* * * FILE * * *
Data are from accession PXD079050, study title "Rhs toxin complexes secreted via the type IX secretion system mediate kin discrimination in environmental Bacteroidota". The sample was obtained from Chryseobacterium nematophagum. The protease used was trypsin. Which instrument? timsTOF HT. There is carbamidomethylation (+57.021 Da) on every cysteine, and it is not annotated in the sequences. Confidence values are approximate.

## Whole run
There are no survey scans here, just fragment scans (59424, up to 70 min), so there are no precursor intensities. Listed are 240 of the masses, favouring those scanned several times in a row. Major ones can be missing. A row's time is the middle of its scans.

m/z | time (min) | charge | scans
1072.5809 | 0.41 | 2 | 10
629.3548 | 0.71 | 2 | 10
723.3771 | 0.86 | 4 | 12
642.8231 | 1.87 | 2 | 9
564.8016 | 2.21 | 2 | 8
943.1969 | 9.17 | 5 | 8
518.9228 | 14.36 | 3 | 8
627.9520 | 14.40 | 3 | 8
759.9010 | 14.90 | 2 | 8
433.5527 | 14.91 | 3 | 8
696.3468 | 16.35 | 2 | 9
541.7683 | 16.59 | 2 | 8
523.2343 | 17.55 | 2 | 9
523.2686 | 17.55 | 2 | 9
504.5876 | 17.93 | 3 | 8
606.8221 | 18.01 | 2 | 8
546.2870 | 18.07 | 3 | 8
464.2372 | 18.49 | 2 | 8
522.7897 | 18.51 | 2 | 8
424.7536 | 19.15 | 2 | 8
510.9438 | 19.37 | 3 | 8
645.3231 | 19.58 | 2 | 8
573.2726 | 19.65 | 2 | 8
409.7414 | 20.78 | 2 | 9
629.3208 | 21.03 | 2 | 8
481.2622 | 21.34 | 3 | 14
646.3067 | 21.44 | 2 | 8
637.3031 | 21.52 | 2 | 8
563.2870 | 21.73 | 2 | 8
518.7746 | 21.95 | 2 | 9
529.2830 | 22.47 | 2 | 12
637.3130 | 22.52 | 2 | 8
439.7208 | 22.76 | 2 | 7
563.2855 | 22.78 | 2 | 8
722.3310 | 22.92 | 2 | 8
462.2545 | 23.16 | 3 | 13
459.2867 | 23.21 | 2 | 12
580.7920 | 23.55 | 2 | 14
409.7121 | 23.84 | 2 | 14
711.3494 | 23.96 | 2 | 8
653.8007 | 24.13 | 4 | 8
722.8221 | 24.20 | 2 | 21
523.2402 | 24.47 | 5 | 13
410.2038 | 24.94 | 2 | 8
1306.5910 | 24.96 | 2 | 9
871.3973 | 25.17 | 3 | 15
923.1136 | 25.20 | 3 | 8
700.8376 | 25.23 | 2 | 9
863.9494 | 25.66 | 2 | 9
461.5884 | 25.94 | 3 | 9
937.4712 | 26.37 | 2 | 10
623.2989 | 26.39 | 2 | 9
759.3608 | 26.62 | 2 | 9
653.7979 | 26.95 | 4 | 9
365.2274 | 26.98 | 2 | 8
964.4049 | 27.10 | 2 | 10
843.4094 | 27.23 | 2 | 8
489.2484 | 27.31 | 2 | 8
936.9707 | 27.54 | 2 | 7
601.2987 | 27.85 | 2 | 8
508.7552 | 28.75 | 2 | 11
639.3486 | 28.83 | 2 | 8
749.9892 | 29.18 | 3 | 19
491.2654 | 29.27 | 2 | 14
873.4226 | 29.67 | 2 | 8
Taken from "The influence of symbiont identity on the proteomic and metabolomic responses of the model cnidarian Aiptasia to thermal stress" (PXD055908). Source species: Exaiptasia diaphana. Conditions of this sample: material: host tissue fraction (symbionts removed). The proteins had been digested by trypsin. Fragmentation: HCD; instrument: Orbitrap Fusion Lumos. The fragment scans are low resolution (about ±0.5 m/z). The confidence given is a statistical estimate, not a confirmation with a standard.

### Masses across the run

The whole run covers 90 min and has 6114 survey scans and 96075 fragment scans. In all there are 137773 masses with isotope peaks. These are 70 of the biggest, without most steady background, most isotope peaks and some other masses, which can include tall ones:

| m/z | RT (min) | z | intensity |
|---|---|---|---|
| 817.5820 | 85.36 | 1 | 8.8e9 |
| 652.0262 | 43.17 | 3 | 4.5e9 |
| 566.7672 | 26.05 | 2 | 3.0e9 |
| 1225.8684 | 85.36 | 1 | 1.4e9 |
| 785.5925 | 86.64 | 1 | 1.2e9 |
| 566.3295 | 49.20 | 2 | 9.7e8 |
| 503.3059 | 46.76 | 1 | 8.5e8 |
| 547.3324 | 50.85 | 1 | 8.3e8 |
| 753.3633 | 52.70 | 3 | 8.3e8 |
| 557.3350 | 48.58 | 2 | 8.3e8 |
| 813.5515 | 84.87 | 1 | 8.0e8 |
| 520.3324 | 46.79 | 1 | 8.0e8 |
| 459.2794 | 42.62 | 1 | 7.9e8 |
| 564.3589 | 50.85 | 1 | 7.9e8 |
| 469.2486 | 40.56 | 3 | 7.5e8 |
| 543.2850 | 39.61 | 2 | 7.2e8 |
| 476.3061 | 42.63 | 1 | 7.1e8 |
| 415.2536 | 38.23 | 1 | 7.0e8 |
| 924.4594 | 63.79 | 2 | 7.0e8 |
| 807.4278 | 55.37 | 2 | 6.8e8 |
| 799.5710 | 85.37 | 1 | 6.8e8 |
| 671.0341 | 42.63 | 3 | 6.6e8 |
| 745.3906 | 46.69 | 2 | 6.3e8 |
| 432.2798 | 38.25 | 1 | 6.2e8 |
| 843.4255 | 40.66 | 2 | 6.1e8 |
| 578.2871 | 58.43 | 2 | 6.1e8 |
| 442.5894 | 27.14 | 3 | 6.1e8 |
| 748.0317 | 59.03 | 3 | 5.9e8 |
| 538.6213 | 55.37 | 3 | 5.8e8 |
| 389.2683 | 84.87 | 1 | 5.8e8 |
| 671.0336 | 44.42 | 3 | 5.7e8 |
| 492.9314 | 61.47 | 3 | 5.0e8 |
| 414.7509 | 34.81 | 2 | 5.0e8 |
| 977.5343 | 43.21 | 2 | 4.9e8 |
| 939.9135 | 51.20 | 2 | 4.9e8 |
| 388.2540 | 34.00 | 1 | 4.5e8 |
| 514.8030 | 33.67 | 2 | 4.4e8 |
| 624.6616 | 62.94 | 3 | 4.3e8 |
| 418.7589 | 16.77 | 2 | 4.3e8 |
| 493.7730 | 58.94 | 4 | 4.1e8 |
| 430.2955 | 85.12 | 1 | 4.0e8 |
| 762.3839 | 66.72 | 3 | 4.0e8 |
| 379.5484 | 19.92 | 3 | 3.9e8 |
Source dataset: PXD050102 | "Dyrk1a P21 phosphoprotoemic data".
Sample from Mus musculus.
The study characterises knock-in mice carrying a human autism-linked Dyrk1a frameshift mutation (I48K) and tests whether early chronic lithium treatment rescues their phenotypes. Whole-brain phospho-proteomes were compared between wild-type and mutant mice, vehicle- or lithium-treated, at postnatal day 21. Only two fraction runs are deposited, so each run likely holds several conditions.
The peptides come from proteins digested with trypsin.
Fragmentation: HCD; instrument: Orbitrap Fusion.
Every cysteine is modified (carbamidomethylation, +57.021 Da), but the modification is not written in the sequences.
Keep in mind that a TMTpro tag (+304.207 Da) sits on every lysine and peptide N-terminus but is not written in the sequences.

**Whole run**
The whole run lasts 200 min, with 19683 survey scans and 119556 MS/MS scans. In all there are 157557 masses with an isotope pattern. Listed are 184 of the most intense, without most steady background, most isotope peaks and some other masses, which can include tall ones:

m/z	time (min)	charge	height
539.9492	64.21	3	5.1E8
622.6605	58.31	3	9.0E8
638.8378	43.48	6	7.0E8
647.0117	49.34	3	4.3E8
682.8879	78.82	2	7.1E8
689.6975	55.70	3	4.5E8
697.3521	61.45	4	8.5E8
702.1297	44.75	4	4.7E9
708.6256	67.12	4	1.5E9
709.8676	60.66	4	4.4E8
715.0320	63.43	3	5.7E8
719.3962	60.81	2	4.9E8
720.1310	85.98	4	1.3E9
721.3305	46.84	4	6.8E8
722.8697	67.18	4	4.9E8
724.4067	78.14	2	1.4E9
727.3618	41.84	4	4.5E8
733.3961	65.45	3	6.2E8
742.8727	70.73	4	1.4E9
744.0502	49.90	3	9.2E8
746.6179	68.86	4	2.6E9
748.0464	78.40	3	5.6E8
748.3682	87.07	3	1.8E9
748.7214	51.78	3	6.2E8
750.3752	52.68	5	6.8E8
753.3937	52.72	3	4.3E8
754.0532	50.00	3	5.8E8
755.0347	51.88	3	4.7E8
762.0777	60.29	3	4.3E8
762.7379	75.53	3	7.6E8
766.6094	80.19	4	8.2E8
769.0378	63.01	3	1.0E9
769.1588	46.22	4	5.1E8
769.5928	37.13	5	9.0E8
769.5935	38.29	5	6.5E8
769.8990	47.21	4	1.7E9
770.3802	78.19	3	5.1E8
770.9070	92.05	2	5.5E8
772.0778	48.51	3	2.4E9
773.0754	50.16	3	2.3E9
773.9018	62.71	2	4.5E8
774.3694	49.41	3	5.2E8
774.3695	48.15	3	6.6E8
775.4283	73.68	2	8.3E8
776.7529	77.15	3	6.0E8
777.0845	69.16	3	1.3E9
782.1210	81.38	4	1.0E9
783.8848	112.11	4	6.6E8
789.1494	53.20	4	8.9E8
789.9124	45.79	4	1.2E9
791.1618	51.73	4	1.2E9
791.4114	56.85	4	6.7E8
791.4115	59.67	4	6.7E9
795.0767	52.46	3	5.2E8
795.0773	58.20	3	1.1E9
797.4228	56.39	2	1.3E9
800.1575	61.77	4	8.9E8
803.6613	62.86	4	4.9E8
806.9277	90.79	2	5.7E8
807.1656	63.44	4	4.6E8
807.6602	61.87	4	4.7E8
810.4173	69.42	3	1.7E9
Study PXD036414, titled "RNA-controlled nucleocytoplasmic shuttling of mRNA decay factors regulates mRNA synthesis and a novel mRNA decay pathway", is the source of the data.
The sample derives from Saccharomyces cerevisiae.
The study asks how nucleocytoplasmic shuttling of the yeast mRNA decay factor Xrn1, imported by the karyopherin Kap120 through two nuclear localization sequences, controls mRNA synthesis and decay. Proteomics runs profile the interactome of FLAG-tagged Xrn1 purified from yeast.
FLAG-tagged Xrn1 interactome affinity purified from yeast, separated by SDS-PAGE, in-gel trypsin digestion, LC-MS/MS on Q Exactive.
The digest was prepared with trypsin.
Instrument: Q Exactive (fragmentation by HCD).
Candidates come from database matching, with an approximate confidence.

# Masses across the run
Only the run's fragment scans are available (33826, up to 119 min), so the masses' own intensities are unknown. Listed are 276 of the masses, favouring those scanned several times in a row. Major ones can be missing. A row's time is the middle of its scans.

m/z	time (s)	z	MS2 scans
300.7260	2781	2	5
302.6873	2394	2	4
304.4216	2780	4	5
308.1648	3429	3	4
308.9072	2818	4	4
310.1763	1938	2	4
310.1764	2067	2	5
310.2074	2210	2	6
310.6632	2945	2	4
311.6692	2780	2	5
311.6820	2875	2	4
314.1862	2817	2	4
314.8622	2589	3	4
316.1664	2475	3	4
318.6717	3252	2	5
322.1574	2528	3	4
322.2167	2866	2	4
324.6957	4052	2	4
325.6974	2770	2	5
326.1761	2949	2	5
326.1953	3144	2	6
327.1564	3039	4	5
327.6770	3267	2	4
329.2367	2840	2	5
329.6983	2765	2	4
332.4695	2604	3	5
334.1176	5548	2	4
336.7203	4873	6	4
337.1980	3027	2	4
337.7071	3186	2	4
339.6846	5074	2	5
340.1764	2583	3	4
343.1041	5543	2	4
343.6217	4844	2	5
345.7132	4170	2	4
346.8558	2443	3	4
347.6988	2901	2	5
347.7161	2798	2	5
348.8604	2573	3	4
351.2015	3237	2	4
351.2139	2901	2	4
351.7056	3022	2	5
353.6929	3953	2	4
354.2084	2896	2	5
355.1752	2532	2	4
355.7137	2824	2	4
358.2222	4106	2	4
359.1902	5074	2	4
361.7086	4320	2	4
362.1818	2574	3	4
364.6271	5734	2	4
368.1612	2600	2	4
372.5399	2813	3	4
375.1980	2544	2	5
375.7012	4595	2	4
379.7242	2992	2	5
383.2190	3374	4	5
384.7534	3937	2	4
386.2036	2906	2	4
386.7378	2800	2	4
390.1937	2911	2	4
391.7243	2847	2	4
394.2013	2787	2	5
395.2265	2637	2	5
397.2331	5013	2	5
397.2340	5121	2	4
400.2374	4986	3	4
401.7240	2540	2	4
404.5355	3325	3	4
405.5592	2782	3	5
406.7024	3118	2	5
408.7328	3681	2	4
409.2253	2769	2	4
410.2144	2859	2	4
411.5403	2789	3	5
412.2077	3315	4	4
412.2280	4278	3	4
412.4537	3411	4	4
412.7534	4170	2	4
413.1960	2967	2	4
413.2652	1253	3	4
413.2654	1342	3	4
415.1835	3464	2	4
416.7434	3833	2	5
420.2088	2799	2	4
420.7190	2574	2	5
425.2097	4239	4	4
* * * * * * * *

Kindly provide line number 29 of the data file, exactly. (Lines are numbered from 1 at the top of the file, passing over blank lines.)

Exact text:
629.3208 | 21.03 | 2 | 8